I wrote my first “novel” in third grade for my hero, my teacher Mrs. Kovacs. (May her memory be forever a blessing!) She had read aloud to us from Black Beauty, and I was stoked. There was no turning back. The sound of the text had addled my brain, kept me up at night, and made me swoon. My title was “Thunder: The Story of a Horse” and the colon was my centerpiece, the cornerstone of my masterpiece, the first time I had ever used one. The “book,” if you could call it that, was illustrated by the great Edward Krupman. Well, I should say, great to all those who know him, my uncle, my father's buddy, and my personal great guy. (Prior to “Thunder,” his claim to illustration greatness was drawing Snoopy on the back of a napkin for us nieces and nephews.)
It was, quite literally, a third-grader's copy of the first chapter of Black Beauty itself (picture a swap-out of all the key names and details; the star horse was now burnished copper rather than black, and the human characters' names were changed, but words like dappled and meadow were laced prodigiously through this triumphant first chapter). I was hooked on Anna Sewell. She lived in my brain.
Rather than dismiss my tome as a mere imitation, Mrs. Kovacs read my opus voraciously in one sitting (it was around four pages long, stapled together, and that may have included Uncle Ed's cover page). She turned to me and said in a voice rich with delight and awe: “You sure were inspired by Anna Sewell!” Without a hint of accusation, Mrs. Kovacs knew the truth: I had fallen in love with language, thanks to Ms. Sewell.
The profound power of children’s literature is that it teaches us how to live, not just how to read. The stories and information that children read changes them by challenging, nurturing, inspiring, and allowing them to discover and explore the world. Children breathe in the big ideas, people, places, and facts and breathe out their own ideas, theories, and opinions in response. Beyond that, reading great children's books can become a touchstone for how our children communicate themselves to the world through how they master language itself. They can read through the lens of writing and be stunned by the author's craft of language, and then they can do the same to craft their stories so others might know them too.
The reading/writing connection is beyond language. The integration of both enriches and enlivens the world of a child's mind and thinking.
Having a pen and pack of notecards or a notebook or a tablet or any device within arm’s reach can inspire a child's reading life, not bring it down. Model for students during the daily read-aloud how you are inspired by language of our great authors by showing your students how powerfully text affects your writing life. Model jotting a short quote that stands out in the text, or noting a question that you want to go back to and think about at the end of a chapter. In the middle of a read-aloud, do a “Stop and Jot” and then invite students to a one-minute reflection with a partner off their “S and J”s. Have students keep a notebook or tablet for lines or snippets that move them, make them laugh, and inspire them. They can go back to these lines later to use to inspire their own writing. They can study those lines to see the uses of punctuation, white space, and form. Then they can practice these in their own work.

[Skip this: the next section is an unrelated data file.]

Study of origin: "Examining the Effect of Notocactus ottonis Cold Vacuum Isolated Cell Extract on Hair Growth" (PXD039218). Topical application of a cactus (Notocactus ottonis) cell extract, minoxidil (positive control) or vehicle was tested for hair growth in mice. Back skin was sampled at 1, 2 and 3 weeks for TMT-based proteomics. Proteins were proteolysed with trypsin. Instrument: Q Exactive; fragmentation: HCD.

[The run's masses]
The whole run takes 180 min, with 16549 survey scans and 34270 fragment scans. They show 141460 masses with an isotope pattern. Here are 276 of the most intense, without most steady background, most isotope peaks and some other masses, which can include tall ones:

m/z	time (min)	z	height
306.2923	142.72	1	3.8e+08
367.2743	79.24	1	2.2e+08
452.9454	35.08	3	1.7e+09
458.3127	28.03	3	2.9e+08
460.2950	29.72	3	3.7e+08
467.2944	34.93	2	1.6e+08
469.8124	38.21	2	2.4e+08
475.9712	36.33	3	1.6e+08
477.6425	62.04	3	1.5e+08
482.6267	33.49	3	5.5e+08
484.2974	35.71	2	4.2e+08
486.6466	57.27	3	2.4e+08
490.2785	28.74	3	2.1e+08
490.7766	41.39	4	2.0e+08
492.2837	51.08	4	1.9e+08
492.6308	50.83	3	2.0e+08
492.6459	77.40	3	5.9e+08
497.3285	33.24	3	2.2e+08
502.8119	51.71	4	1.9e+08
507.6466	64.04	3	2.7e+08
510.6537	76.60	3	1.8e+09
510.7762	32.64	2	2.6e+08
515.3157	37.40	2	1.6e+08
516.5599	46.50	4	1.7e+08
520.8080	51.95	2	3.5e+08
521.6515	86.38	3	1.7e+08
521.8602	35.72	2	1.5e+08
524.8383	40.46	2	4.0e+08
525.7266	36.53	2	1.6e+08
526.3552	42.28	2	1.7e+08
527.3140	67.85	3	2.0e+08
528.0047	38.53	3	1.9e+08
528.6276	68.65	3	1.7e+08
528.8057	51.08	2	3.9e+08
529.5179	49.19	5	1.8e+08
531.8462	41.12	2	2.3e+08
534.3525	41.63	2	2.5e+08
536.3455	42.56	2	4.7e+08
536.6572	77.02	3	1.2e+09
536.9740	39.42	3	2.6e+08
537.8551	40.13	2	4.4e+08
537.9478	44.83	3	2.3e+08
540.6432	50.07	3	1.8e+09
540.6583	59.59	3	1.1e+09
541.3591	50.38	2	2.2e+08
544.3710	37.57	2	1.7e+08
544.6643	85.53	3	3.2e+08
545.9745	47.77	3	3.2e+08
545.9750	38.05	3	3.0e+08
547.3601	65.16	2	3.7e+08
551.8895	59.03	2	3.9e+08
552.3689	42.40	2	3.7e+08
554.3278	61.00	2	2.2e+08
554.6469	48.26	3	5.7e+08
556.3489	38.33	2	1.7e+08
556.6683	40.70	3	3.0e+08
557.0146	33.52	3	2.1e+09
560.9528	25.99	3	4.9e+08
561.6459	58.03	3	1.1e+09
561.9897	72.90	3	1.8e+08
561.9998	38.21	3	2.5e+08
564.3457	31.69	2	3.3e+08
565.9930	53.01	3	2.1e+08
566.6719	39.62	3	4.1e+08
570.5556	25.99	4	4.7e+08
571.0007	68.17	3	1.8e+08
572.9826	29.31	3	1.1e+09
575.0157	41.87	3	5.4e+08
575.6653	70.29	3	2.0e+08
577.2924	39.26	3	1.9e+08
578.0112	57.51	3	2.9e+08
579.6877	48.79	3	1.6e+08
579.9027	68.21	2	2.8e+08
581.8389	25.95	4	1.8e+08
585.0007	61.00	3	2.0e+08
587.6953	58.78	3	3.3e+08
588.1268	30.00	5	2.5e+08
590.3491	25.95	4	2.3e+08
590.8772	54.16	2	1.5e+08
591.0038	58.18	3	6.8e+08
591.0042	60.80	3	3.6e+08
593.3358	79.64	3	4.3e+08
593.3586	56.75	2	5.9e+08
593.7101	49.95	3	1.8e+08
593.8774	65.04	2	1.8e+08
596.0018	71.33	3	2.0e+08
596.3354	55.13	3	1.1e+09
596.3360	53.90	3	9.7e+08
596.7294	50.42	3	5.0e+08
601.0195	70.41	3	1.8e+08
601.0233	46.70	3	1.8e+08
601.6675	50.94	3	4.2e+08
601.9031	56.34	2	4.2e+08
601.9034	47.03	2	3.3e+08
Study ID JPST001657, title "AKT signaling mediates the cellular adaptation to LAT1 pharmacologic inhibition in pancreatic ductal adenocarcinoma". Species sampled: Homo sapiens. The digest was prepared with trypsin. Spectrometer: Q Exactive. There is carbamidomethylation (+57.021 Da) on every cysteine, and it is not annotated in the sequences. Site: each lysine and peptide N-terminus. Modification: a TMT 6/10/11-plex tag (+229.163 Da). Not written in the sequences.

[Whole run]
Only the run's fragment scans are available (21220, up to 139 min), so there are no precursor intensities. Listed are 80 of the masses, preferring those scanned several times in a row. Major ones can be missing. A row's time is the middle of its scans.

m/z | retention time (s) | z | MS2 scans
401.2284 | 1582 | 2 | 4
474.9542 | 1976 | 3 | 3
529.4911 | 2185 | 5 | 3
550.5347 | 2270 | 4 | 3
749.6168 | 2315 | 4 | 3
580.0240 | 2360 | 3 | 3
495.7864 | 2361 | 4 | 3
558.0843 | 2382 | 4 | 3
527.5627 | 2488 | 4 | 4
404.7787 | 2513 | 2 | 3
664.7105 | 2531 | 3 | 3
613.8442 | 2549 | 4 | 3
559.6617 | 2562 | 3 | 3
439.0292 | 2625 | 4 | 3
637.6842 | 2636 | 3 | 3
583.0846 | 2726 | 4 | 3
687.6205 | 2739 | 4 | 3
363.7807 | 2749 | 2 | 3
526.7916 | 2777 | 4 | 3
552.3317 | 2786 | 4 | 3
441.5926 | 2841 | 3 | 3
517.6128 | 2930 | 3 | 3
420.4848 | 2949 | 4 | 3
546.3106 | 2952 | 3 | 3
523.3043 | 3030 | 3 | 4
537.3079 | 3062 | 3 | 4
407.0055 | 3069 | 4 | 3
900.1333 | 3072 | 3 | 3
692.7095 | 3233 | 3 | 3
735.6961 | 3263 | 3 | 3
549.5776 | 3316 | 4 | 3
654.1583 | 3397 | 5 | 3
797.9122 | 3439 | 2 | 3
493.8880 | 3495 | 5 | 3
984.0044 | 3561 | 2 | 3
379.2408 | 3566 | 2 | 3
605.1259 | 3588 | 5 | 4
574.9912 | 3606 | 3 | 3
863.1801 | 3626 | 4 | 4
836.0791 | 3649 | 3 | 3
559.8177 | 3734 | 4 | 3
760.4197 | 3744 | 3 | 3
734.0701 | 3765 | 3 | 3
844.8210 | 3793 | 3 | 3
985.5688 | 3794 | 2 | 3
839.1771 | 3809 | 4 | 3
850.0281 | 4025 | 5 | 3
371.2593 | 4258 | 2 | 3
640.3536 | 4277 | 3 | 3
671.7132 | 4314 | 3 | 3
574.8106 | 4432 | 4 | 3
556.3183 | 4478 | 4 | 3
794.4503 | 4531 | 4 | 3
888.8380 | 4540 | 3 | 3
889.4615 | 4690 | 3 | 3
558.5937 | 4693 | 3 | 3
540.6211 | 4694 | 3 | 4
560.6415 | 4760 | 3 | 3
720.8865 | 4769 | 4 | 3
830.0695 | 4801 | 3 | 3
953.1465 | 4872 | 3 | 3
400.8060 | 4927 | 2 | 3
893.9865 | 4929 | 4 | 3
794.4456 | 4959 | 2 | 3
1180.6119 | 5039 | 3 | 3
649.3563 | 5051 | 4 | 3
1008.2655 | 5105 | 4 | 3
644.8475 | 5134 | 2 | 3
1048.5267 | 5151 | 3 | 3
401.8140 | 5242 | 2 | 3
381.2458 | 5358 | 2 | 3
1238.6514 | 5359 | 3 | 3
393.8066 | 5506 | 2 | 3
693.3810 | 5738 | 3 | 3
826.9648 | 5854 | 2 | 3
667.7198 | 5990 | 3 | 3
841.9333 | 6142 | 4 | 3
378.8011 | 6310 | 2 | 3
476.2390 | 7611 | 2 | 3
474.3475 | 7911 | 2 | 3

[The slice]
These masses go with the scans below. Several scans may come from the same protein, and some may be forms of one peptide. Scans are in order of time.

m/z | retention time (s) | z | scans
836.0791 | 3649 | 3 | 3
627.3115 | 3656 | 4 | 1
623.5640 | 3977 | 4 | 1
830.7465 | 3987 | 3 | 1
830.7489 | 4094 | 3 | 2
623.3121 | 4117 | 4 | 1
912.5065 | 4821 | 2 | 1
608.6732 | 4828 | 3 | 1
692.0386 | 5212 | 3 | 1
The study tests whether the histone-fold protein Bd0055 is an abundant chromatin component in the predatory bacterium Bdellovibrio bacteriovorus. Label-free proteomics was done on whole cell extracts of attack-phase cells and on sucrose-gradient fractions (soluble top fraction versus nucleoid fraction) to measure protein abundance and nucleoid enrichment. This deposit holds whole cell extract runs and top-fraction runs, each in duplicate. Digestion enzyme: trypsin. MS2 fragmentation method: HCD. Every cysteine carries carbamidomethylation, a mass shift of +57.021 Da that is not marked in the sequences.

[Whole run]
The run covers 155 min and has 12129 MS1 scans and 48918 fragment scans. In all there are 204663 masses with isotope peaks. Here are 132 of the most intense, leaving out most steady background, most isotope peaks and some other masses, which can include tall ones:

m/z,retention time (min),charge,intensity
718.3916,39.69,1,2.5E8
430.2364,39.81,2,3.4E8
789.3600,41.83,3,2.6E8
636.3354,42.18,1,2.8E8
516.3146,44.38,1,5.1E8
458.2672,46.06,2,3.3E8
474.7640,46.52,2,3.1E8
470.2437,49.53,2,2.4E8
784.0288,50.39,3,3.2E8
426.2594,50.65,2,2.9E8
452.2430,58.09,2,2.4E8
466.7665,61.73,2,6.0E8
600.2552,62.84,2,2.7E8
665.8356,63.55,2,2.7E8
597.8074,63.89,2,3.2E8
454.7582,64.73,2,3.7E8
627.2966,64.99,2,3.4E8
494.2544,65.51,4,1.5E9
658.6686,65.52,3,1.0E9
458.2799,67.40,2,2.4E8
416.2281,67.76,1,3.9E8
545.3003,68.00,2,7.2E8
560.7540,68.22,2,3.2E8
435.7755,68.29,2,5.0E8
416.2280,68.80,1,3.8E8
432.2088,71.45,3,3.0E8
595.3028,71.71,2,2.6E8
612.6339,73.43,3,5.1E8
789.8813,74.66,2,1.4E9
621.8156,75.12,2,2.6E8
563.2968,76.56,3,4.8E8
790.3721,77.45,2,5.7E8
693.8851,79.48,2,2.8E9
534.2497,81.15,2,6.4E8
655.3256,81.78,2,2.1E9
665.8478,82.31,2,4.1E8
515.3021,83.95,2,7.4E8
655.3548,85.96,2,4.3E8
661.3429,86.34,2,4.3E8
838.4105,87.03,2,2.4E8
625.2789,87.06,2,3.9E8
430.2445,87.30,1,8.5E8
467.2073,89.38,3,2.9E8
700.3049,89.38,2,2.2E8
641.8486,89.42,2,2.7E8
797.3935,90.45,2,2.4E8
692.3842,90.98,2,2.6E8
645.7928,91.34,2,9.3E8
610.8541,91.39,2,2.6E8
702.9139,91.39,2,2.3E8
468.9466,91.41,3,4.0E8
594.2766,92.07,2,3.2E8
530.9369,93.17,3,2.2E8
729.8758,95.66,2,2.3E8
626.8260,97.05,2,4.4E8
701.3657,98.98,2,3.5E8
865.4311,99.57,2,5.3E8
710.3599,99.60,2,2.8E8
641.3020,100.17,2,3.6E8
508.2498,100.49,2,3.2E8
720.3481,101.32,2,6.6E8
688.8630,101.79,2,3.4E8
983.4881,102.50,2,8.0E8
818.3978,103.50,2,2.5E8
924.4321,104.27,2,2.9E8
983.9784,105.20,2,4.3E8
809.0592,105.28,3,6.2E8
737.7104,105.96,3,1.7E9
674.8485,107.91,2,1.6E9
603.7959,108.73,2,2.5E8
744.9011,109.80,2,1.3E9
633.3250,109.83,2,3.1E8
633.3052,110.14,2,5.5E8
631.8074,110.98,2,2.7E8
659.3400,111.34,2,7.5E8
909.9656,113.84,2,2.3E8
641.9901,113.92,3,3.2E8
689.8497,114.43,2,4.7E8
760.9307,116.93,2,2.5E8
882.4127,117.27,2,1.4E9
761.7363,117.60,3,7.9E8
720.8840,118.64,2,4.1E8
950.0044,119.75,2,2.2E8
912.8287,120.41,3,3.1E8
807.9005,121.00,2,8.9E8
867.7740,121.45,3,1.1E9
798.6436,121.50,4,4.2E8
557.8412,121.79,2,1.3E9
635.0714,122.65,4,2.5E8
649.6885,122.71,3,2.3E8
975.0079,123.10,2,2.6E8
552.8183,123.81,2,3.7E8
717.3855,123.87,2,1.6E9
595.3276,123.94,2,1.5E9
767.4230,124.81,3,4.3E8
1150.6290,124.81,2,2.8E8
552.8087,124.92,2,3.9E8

While the feelings and impressions of the story or article are fresh in students’ mind, give them time to unpack and digest with a short free-write or quick talk, structured around the prompts: “I am thinking about…”, “I wonder why...”, “I am interested in...”, “I noticed that...”, “I love how the author...”.
Black Beauty was one of many books that marked my childhood, took my breath away, and made me feel like a writer. I was breathing in language, story, word beauty, and the worlds of my passions for animals and landscapes and I was breathing my first baby steps into the world of language mastery and the joy of a perfectly chosen word (or colon!). I was very fortunate that my teacher Mrs. Kovacs recognized this, and I honor that to this day by sharing with teachers around the United States and the world that children's literature is a great teacher of writing, and more, how to love language and tell the stories that matter most to a child.
Pam Allyn is the founding director of LitWorld, a global literacy initiative serving children across the United States and in more than 60 countries, and LitLife, a cutting-edge consulting group working with schools to enrich best practice teaching methods and building curriculum for reading and writing. She has written more than 20 books, including Your Child’s Writing Life, What To Read When, Best Books for Boys, and Core Ready, and is a spokeswoman for BIC Kids, championing BIC’s 2014 "Fight For Your Write" campaign. She received the 2013 Scholastic Literacy Champion Award for her work both nationally and globally bringing literacy to underserved communities and was chosen as a W.K. Kellogg Foundation Fellow in April 2014, focusing on racial healing and equity and has appeared on NBC News, CNN, and Al Jazeera as a thought leader on equity, standards, and literacy in public education.
Allyn will appear twice Sunday, July 19, at the ILA 2015 Conference in St. Louis, MO, July 18–20. First at “Be Core Ready: 10 Ways to Transform Teaching and Learning for the New Era So We Can Meet the Needs of All Students”, then at “Taming the Wild Text: Cultivating Fearless Readers & Writers.” Visit the ILA 2015 Conference website for more information or to register.